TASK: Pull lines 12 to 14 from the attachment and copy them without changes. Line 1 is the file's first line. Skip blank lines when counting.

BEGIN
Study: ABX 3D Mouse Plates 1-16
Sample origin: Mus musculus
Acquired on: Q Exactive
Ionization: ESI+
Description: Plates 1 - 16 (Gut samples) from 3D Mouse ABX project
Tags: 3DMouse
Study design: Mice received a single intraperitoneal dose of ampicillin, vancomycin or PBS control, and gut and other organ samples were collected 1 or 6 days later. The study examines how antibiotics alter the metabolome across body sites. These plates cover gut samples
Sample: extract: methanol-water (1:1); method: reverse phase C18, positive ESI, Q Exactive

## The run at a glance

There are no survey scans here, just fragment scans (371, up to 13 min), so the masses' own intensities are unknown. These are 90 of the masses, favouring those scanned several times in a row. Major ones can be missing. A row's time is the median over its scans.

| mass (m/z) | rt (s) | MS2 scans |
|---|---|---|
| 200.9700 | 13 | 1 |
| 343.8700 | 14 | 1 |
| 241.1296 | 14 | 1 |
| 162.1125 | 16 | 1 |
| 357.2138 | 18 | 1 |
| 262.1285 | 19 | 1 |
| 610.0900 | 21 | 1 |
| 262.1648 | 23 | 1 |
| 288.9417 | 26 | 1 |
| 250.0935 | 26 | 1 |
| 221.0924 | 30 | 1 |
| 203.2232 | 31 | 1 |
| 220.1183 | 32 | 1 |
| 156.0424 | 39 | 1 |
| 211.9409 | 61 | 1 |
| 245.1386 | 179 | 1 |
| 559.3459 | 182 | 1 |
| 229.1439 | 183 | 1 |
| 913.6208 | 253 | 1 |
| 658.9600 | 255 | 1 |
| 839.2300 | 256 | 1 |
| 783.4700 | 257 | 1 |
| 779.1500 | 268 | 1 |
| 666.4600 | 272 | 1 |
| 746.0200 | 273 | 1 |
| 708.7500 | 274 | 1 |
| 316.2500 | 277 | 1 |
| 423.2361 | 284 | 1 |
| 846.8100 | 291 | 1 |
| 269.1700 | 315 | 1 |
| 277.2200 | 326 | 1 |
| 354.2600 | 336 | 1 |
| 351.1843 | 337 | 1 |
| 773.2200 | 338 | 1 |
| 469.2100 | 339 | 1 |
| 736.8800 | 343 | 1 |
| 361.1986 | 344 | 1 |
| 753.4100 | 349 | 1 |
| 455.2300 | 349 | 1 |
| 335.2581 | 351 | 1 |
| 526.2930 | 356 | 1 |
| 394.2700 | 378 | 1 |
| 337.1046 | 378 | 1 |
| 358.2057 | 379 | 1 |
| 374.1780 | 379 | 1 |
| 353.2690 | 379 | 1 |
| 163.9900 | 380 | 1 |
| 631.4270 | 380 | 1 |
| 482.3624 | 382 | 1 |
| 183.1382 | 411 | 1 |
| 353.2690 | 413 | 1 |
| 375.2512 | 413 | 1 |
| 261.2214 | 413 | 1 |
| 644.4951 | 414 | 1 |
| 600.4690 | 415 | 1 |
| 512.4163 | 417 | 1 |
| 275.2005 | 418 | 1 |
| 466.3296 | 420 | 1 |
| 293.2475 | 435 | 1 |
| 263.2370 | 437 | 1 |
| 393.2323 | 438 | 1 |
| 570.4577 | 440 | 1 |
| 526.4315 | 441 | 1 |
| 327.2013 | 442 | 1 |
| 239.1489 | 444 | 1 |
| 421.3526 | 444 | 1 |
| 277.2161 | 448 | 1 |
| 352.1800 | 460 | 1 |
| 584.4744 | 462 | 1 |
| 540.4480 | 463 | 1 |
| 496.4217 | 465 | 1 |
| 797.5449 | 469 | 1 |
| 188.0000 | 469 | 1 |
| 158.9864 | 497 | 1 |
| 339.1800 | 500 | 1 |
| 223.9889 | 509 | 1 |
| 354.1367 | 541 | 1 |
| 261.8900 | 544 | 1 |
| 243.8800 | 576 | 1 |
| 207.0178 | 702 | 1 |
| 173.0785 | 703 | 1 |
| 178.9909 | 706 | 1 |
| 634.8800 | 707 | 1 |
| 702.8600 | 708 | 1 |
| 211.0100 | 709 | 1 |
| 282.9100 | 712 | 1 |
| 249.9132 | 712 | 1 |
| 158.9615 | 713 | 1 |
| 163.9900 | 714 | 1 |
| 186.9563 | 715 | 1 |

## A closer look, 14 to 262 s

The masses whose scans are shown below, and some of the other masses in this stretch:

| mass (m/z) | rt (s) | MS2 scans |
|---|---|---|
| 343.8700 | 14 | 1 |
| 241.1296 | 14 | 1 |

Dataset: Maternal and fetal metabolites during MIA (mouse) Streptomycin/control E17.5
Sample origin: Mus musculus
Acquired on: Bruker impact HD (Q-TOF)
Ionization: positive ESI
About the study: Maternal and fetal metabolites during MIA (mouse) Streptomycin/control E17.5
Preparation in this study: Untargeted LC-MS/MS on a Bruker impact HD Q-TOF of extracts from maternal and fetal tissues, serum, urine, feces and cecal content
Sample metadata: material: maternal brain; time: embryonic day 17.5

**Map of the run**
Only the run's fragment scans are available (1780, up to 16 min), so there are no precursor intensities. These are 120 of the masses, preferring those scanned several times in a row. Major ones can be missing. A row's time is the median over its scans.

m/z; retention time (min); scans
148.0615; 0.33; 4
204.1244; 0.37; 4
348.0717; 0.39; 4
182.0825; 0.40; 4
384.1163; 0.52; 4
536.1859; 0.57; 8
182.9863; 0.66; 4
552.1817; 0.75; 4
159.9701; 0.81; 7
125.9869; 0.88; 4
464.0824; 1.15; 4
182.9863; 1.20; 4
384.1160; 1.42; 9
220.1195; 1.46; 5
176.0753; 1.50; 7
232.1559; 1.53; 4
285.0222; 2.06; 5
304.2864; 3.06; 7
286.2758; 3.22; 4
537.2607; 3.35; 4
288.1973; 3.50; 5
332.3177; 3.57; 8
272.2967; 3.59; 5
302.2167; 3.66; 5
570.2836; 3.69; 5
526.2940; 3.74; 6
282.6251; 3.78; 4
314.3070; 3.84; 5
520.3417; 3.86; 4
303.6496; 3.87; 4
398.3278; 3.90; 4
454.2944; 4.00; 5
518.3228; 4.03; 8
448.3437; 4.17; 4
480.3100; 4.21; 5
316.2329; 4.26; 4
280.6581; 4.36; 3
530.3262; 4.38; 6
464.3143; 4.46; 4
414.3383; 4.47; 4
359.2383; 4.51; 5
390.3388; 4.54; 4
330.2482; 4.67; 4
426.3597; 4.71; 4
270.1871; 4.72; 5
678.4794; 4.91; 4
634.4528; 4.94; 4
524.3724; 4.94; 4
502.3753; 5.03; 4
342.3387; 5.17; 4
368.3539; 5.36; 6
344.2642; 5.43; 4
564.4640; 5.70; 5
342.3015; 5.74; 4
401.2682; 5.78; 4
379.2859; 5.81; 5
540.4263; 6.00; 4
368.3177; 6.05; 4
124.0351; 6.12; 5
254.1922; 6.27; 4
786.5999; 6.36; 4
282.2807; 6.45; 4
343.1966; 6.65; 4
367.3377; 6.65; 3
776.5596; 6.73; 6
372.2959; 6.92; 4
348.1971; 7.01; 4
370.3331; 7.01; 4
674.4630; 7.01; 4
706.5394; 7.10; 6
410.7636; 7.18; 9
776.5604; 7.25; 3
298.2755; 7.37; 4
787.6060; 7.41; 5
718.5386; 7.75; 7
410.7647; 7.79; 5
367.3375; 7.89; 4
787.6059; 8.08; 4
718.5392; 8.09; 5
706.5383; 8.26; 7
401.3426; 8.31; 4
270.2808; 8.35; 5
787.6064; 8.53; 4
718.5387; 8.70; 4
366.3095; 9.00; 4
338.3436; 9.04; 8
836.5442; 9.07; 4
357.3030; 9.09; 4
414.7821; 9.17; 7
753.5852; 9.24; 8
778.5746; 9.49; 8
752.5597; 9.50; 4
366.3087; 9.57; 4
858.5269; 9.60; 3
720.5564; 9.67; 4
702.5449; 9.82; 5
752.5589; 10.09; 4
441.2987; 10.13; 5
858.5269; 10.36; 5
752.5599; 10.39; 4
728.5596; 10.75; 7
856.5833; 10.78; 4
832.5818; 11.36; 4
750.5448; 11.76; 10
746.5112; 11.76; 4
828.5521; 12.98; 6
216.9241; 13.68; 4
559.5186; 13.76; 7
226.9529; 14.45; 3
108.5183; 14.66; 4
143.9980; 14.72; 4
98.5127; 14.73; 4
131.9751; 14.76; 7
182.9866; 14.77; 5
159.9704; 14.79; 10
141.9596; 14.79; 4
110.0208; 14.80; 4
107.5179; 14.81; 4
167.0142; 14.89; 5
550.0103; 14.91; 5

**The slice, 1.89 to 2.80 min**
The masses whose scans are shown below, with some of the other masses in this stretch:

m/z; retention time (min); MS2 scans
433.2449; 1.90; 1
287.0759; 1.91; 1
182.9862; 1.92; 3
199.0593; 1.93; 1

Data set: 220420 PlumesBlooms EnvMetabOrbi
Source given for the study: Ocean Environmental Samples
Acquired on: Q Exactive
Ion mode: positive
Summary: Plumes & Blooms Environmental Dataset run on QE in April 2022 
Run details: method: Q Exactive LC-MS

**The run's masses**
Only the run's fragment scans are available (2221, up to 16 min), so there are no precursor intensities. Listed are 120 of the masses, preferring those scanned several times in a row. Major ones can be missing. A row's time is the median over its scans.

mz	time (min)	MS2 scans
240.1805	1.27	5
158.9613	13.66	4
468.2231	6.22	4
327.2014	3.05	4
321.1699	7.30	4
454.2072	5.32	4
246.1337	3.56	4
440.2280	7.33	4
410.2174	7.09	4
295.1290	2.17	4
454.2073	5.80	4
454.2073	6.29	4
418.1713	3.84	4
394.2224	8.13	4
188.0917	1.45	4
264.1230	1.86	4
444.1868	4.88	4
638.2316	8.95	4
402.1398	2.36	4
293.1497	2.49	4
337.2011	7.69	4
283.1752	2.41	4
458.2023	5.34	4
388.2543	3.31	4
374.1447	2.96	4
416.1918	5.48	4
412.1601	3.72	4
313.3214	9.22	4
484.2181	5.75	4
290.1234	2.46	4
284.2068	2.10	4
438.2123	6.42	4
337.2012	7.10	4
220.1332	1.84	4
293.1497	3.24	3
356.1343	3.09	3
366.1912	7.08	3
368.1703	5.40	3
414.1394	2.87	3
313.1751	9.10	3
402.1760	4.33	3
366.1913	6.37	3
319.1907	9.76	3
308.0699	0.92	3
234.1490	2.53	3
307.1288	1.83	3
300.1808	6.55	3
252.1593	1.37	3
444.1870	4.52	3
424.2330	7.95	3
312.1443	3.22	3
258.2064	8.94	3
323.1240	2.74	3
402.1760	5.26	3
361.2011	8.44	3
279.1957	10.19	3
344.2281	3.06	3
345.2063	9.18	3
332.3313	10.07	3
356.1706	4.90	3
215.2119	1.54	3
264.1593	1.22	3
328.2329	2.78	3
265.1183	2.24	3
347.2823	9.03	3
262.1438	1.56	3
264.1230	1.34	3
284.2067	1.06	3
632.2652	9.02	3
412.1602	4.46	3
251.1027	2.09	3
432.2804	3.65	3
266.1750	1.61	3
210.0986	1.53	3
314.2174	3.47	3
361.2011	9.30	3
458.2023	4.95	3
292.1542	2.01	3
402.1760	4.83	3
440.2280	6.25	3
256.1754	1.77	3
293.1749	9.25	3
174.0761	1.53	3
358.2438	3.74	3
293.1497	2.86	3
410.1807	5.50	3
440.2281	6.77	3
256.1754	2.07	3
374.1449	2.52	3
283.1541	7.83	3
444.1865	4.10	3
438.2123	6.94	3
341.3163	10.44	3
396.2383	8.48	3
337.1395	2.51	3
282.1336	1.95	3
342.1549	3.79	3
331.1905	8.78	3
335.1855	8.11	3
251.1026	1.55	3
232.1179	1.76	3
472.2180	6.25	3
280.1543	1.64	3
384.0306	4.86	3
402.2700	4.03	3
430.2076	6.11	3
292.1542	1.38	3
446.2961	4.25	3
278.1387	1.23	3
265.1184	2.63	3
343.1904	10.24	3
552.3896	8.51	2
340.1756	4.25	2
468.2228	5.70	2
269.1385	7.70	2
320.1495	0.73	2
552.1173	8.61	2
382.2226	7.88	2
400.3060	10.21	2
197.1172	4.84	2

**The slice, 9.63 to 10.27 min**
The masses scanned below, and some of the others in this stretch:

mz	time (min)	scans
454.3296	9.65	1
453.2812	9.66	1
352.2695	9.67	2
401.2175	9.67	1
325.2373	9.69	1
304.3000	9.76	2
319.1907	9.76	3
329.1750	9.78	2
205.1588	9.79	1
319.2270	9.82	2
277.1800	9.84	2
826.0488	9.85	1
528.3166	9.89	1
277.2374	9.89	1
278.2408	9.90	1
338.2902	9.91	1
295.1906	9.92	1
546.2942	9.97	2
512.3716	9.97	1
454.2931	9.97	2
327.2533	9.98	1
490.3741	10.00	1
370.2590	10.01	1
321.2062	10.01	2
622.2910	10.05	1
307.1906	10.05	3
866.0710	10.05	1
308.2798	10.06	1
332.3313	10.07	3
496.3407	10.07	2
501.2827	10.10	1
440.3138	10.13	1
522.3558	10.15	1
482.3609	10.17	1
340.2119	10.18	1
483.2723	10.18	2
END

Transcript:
|---|---|---|
| 200.9700 | 13 | 1 |
| 343.8700 | 14 | 1 |